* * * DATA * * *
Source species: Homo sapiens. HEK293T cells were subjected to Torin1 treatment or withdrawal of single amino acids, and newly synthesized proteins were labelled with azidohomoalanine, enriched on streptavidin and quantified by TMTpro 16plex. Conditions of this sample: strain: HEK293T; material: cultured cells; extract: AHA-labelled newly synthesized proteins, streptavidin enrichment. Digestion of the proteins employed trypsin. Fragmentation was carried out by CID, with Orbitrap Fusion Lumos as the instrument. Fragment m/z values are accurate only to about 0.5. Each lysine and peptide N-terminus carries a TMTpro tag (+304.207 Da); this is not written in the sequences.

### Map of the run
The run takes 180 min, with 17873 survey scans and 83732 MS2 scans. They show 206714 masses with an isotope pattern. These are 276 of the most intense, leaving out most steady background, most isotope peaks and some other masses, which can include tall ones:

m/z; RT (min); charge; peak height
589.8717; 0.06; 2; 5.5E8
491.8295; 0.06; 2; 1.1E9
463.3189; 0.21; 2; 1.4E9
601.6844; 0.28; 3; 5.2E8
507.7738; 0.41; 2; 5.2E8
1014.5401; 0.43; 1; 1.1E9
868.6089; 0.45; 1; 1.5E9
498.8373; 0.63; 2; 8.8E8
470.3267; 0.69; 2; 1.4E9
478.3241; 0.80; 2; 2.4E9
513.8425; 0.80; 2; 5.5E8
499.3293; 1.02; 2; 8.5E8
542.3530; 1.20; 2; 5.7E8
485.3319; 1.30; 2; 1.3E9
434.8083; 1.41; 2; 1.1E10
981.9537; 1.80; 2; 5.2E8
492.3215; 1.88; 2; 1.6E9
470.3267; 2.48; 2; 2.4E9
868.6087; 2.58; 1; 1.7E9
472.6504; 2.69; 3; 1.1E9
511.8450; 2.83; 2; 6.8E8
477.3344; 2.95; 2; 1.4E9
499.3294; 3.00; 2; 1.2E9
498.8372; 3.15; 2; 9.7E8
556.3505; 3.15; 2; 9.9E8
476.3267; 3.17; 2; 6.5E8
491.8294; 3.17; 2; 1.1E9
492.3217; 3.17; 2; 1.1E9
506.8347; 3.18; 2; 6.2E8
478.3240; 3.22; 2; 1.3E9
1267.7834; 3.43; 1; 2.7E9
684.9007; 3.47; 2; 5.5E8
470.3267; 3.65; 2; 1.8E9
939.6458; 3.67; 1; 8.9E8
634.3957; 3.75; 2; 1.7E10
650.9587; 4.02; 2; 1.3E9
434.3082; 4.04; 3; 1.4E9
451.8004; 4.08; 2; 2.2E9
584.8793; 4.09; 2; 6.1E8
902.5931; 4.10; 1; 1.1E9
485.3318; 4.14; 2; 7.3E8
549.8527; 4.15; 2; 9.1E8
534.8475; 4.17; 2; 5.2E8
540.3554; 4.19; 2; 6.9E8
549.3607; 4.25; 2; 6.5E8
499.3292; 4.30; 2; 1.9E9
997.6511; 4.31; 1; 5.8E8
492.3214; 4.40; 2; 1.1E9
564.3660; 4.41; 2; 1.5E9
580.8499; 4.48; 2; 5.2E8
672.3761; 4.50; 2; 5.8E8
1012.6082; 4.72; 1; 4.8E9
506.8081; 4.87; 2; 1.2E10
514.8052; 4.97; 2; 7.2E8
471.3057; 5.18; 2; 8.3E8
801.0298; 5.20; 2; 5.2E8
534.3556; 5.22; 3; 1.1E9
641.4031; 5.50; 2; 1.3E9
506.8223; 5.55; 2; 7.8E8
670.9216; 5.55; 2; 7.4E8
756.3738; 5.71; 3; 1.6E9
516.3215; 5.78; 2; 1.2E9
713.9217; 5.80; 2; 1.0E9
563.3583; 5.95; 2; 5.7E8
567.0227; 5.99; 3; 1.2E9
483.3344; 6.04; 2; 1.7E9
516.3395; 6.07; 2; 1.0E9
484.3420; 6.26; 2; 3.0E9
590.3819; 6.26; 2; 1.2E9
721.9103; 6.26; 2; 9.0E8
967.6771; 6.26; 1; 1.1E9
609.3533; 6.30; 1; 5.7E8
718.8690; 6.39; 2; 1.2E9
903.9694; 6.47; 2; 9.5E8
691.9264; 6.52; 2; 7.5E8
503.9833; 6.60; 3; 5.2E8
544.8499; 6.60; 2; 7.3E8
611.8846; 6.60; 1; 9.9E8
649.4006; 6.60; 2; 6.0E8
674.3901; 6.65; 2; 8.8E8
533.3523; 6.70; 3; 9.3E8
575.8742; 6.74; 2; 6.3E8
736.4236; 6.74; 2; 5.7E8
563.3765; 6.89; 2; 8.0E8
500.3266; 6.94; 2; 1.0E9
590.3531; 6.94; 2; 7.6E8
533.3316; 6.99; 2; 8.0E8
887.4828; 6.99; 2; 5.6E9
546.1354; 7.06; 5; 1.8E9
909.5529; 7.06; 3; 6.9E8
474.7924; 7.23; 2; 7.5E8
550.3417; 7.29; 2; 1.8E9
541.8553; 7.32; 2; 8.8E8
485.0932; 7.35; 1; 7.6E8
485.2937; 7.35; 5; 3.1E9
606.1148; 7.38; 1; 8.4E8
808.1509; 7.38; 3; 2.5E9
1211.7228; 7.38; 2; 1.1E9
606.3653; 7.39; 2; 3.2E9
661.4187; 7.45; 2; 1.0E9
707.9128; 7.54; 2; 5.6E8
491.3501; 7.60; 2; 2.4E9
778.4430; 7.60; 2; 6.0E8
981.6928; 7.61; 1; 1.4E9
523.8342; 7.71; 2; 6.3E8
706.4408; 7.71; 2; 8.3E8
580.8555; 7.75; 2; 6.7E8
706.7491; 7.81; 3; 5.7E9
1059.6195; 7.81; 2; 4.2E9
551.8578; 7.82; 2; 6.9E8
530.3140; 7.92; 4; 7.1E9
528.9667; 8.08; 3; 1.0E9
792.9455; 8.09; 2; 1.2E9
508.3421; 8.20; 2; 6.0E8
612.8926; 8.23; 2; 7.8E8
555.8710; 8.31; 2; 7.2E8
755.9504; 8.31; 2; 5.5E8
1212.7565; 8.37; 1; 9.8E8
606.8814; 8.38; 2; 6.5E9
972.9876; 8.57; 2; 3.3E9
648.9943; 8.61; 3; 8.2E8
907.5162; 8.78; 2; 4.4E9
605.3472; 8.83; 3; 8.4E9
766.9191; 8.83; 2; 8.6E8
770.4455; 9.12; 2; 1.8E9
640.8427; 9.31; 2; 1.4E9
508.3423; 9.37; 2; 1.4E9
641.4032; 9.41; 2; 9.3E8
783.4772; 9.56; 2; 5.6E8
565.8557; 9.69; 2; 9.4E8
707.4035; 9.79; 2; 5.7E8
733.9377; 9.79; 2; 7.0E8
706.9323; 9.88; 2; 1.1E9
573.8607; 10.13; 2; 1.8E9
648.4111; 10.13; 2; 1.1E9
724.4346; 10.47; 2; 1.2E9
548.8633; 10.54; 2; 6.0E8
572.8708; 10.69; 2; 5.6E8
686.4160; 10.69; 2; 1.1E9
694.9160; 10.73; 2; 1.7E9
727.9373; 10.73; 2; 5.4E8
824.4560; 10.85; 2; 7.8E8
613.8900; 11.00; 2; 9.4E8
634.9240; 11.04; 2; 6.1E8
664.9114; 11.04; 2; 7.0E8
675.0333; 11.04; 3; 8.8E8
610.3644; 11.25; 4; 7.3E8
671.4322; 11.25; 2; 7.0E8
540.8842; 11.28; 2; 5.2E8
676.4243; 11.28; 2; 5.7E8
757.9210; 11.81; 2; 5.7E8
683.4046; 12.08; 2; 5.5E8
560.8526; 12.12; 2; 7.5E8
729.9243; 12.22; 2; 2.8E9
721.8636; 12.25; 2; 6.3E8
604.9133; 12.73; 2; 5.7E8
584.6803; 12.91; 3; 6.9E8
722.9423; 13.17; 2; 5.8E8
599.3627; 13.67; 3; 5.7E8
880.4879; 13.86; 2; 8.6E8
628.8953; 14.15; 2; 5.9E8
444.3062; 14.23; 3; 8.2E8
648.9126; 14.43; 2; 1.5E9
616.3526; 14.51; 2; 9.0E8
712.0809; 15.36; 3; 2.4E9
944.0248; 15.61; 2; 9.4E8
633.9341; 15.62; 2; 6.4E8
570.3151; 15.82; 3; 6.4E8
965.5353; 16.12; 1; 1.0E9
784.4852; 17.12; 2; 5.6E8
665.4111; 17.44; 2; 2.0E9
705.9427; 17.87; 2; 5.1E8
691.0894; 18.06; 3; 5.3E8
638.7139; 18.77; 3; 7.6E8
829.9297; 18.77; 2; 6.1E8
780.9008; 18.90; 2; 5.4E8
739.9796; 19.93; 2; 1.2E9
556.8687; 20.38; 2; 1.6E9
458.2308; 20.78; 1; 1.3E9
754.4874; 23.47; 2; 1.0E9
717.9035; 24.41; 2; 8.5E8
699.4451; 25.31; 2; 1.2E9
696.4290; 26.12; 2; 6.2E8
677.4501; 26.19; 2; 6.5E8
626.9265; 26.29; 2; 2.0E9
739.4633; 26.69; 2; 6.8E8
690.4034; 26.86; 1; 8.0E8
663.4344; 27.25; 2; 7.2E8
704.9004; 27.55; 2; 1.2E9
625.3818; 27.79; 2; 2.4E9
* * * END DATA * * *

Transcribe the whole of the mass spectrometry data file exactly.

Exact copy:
Source species: Homo sapiens. HEK293T cells were subjected to Torin1 treatment or withdrawal of single amino acids, and newly synthesized proteins were labelled with azidohomoalanine, enriched on streptavidin and quantified by TMTpro 16plex. Conditions of this sample: strain: HEK293T; material: cultured cells; extract: AHA-labelled newly synthesized proteins, streptavidin enrichment. Digestion of the proteins employed trypsin. Fragmentation was carried out by CID, with Orbitrap Fusion Lumos as the instrument. Fragment m/z values are accurate only to about 0.5. Each lysine and peptide N-terminus carries a TMTpro tag (+304.207 Da); this is not written in the sequences.

### Map of the run
The run takes 180 min, with 17873 survey scans and 83732 MS2 scans. They show 206714 masses with an isotope pattern. These are 276 of the most intense, leaving out most steady background, most isotope peaks and some other masses, which can include tall ones:

m/z; RT (min); charge; peak height
589.8717; 0.06; 2; 5.5E8
491.8295; 0.06; 2; 1.1E9
463.3189; 0.21; 2; 1.4E9
601.6844; 0.28; 3; 5.2E8
507.7738; 0.41; 2; 5.2E8
1014.5401; 0.43; 1; 1.1E9
868.6089; 0.45; 1; 1.5E9
498.8373; 0.63; 2; 8.8E8
470.3267; 0.69; 2; 1.4E9
478.3241; 0.80; 2; 2.4E9
513.8425; 0.80; 2; 5.5E8
499.3293; 1.02; 2; 8.5E8
542.3530; 1.20; 2; 5.7E8
485.3319; 1.30; 2; 1.3E9
434.8083; 1.41; 2; 1.1E10
981.9537; 1.80; 2; 5.2E8
492.3215; 1.88; 2; 1.6E9
470.3267; 2.48; 2; 2.4E9
868.6087; 2.58; 1; 1.7E9
472.6504; 2.69; 3; 1.1E9
511.8450; 2.83; 2; 6.8E8
477.3344; 2.95; 2; 1.4E9
499.3294; 3.00; 2; 1.2E9
498.8372; 3.15; 2; 9.7E8
556.3505; 3.15; 2; 9.9E8
476.3267; 3.17; 2; 6.5E8
491.8294; 3.17; 2; 1.1E9
492.3217; 3.17; 2; 1.1E9
506.8347; 3.18; 2; 6.2E8
478.3240; 3.22; 2; 1.3E9
1267.7834; 3.43; 1; 2.7E9
684.9007; 3.47; 2; 5.5E8
470.3267; 3.65; 2; 1.8E9
939.6458; 3.67; 1; 8.9E8
634.3957; 3.75; 2; 1.7E10
650.9587; 4.02; 2; 1.3E9
434.3082; 4.04; 3; 1.4E9
451.8004; 4.08; 2; 2.2E9
584.8793; 4.09; 2; 6.1E8
902.5931; 4.10; 1; 1.1E9
485.3318; 4.14; 2; 7.3E8
549.8527; 4.15; 2; 9.1E8
534.8475; 4.17; 2; 5.2E8
540.3554; 4.19; 2; 6.9E8
549.3607; 4.25; 2; 6.5E8
499.3292; 4.30; 2; 1.9E9
997.6511; 4.31; 1; 5.8E8
492.3214; 4.40; 2; 1.1E9
564.3660; 4.41; 2; 1.5E9
580.8499; 4.48; 2; 5.2E8
672.3761; 4.50; 2; 5.8E8
1012.6082; 4.72; 1; 4.8E9
506.8081; 4.87; 2; 1.2E10
514.8052; 4.97; 2; 7.2E8
471.3057; 5.18; 2; 8.3E8
801.0298; 5.20; 2; 5.2E8
534.3556; 5.22; 3; 1.1E9
641.4031; 5.50; 2; 1.3E9
506.8223; 5.55; 2; 7.8E8
670.9216; 5.55; 2; 7.4E8
756.3738; 5.71; 3; 1.6E9
516.3215; 5.78; 2; 1.2E9
713.9217; 5.80; 2; 1.0E9
563.3583; 5.95; 2; 5.7E8
567.0227; 5.99; 3; 1.2E9
483.3344; 6.04; 2; 1.7E9
516.3395; 6.07; 2; 1.0E9
484.3420; 6.26; 2; 3.0E9
590.3819; 6.26; 2; 1.2E9
721.9103; 6.26; 2; 9.0E8
967.6771; 6.26; 1; 1.1E9
609.3533; 6.30; 1; 5.7E8
718.8690; 6.39; 2; 1.2E9
903.9694; 6.47; 2; 9.5E8
691.9264; 6.52; 2; 7.5E8
503.9833; 6.60; 3; 5.2E8
544.8499; 6.60; 2; 7.3E8
611.8846; 6.60; 1; 9.9E8
649.4006; 6.60; 2; 6.0E8
674.3901; 6.65; 2; 8.8E8
533.3523; 6.70; 3; 9.3E8
575.8742; 6.74; 2; 6.3E8
736.4236; 6.74; 2; 5.7E8
563.3765; 6.89; 2; 8.0E8
500.3266; 6.94; 2; 1.0E9
590.3531; 6.94; 2; 7.6E8
533.3316; 6.99; 2; 8.0E8
887.4828; 6.99; 2; 5.6E9
546.1354; 7.06; 5; 1.8E9
909.5529; 7.06; 3; 6.9E8
474.7924; 7.23; 2; 7.5E8
550.3417; 7.29; 2; 1.8E9
541.8553; 7.32; 2; 8.8E8
485.0932; 7.35; 1; 7.6E8
485.2937; 7.35; 5; 3.1E9
606.1148; 7.38; 1; 8.4E8
808.1509; 7.38; 3; 2.5E9
1211.7228; 7.38; 2; 1.1E9
606.3653; 7.39; 2; 3.2E9
661.4187; 7.45; 2; 1.0E9
707.9128; 7.54; 2; 5.6E8
491.3501; 7.60; 2; 2.4E9
778.4430; 7.60; 2; 6.0E8
981.6928; 7.61; 1; 1.4E9
523.8342; 7.71; 2; 6.3E8
706.4408; 7.71; 2; 8.3E8
580.8555; 7.75; 2; 6.7E8
706.7491; 7.81; 3; 5.7E9
1059.6195; 7.81; 2; 4.2E9
551.8578; 7.82; 2; 6.9E8
530.3140; 7.92; 4; 7.1E9
528.9667; 8.08; 3; 1.0E9
792.9455; 8.09; 2; 1.2E9
508.3421; 8.20; 2; 6.0E8
612.8926; 8.23; 2; 7.8E8
555.8710; 8.31; 2; 7.2E8
755.9504; 8.31; 2; 5.5E8
1212.7565; 8.37; 1; 9.8E8
606.8814; 8.38; 2; 6.5E9
972.9876; 8.57; 2; 3.3E9
648.9943; 8.61; 3; 8.2E8
907.5162; 8.78; 2; 4.4E9
605.3472; 8.83; 3; 8.4E9
766.9191; 8.83; 2; 8.6E8
770.4455; 9.12; 2; 1.8E9
640.8427; 9.31; 2; 1.4E9
508.3423; 9.37; 2; 1.4E9
641.4032; 9.41; 2; 9.3E8
783.4772; 9.56; 2; 5.6E8
565.8557; 9.69; 2; 9.4E8
707.4035; 9.79; 2; 5.7E8
733.9377; 9.79; 2; 7.0E8
706.9323; 9.88; 2; 1.1E9
573.8607; 10.13; 2; 1.8E9
648.4111; 10.13; 2; 1.1E9
724.4346; 10.47; 2; 1.2E9
548.8633; 10.54; 2; 6.0E8
572.8708; 10.69; 2; 5.6E8
686.4160; 10.69; 2; 1.1E9
694.9160; 10.73; 2; 1.7E9
727.9373; 10.73; 2; 5.4E8
824.4560; 10.85; 2; 7.8E8
613.8900; 11.00; 2; 9.4E8
634.9240; 11.04; 2; 6.1E8
664.9114; 11.04; 2; 7.0E8
675.0333; 11.04; 3; 8.8E8
610.3644; 11.25; 4; 7.3E8
671.4322; 11.25; 2; 7.0E8
540.8842; 11.28; 2; 5.2E8
676.4243; 11.28; 2; 5.7E8
757.9210; 11.81; 2; 5.7E8
683.4046; 12.08; 2; 5.5E8
560.8526; 12.12; 2; 7.5E8
729.9243; 12.22; 2; 2.8E9
721.8636; 12.25; 2; 6.3E8
604.9133; 12.73; 2; 5.7E8
584.6803; 12.91; 3; 6.9E8
722.9423; 13.17; 2; 5.8E8
599.3627; 13.67; 3; 5.7E8
880.4879; 13.86; 2; 8.6E8
628.8953; 14.15; 2; 5.9E8
444.3062; 14.23; 3; 8.2E8
648.9126; 14.43; 2; 1.5E9
616.3526; 14.51; 2; 9.0E8
712.0809; 15.36; 3; 2.4E9
944.0248; 15.61; 2; 9.4E8
633.9341; 15.62; 2; 6.4E8
570.3151; 15.82; 3; 6.4E8
965.5353; 16.12; 1; 1.0E9
784.4852; 17.12; 2; 5.6E8
665.4111; 17.44; 2; 2.0E9
705.9427; 17.87; 2; 5.1E8
691.0894; 18.06; 3; 5.3E8
638.7139; 18.77; 3; 7.6E8
829.9297; 18.77; 2; 6.1E8
780.9008; 18.90; 2; 5.4E8
739.9796; 19.93; 2; 1.2E9
556.8687; 20.38; 2; 1.6E9
458.2308; 20.78; 1; 1.3E9
754.4874; 23.47; 2; 1.0E9
717.9035; 24.41; 2; 8.5E8
699.4451; 25.31; 2; 1.2E9
696.4290; 26.12; 2; 6.2E8
677.4501; 26.19; 2; 6.5E8
626.9265; 26.29; 2; 2.0E9
739.4633; 26.69; 2; 6.8E8
690.4034; 26.86; 1; 8.0E8
663.4344; 27.25; 2; 7.2E8
704.9004; 27.55; 2; 1.2E9
625.3818; 27.79; 2; 2.4E9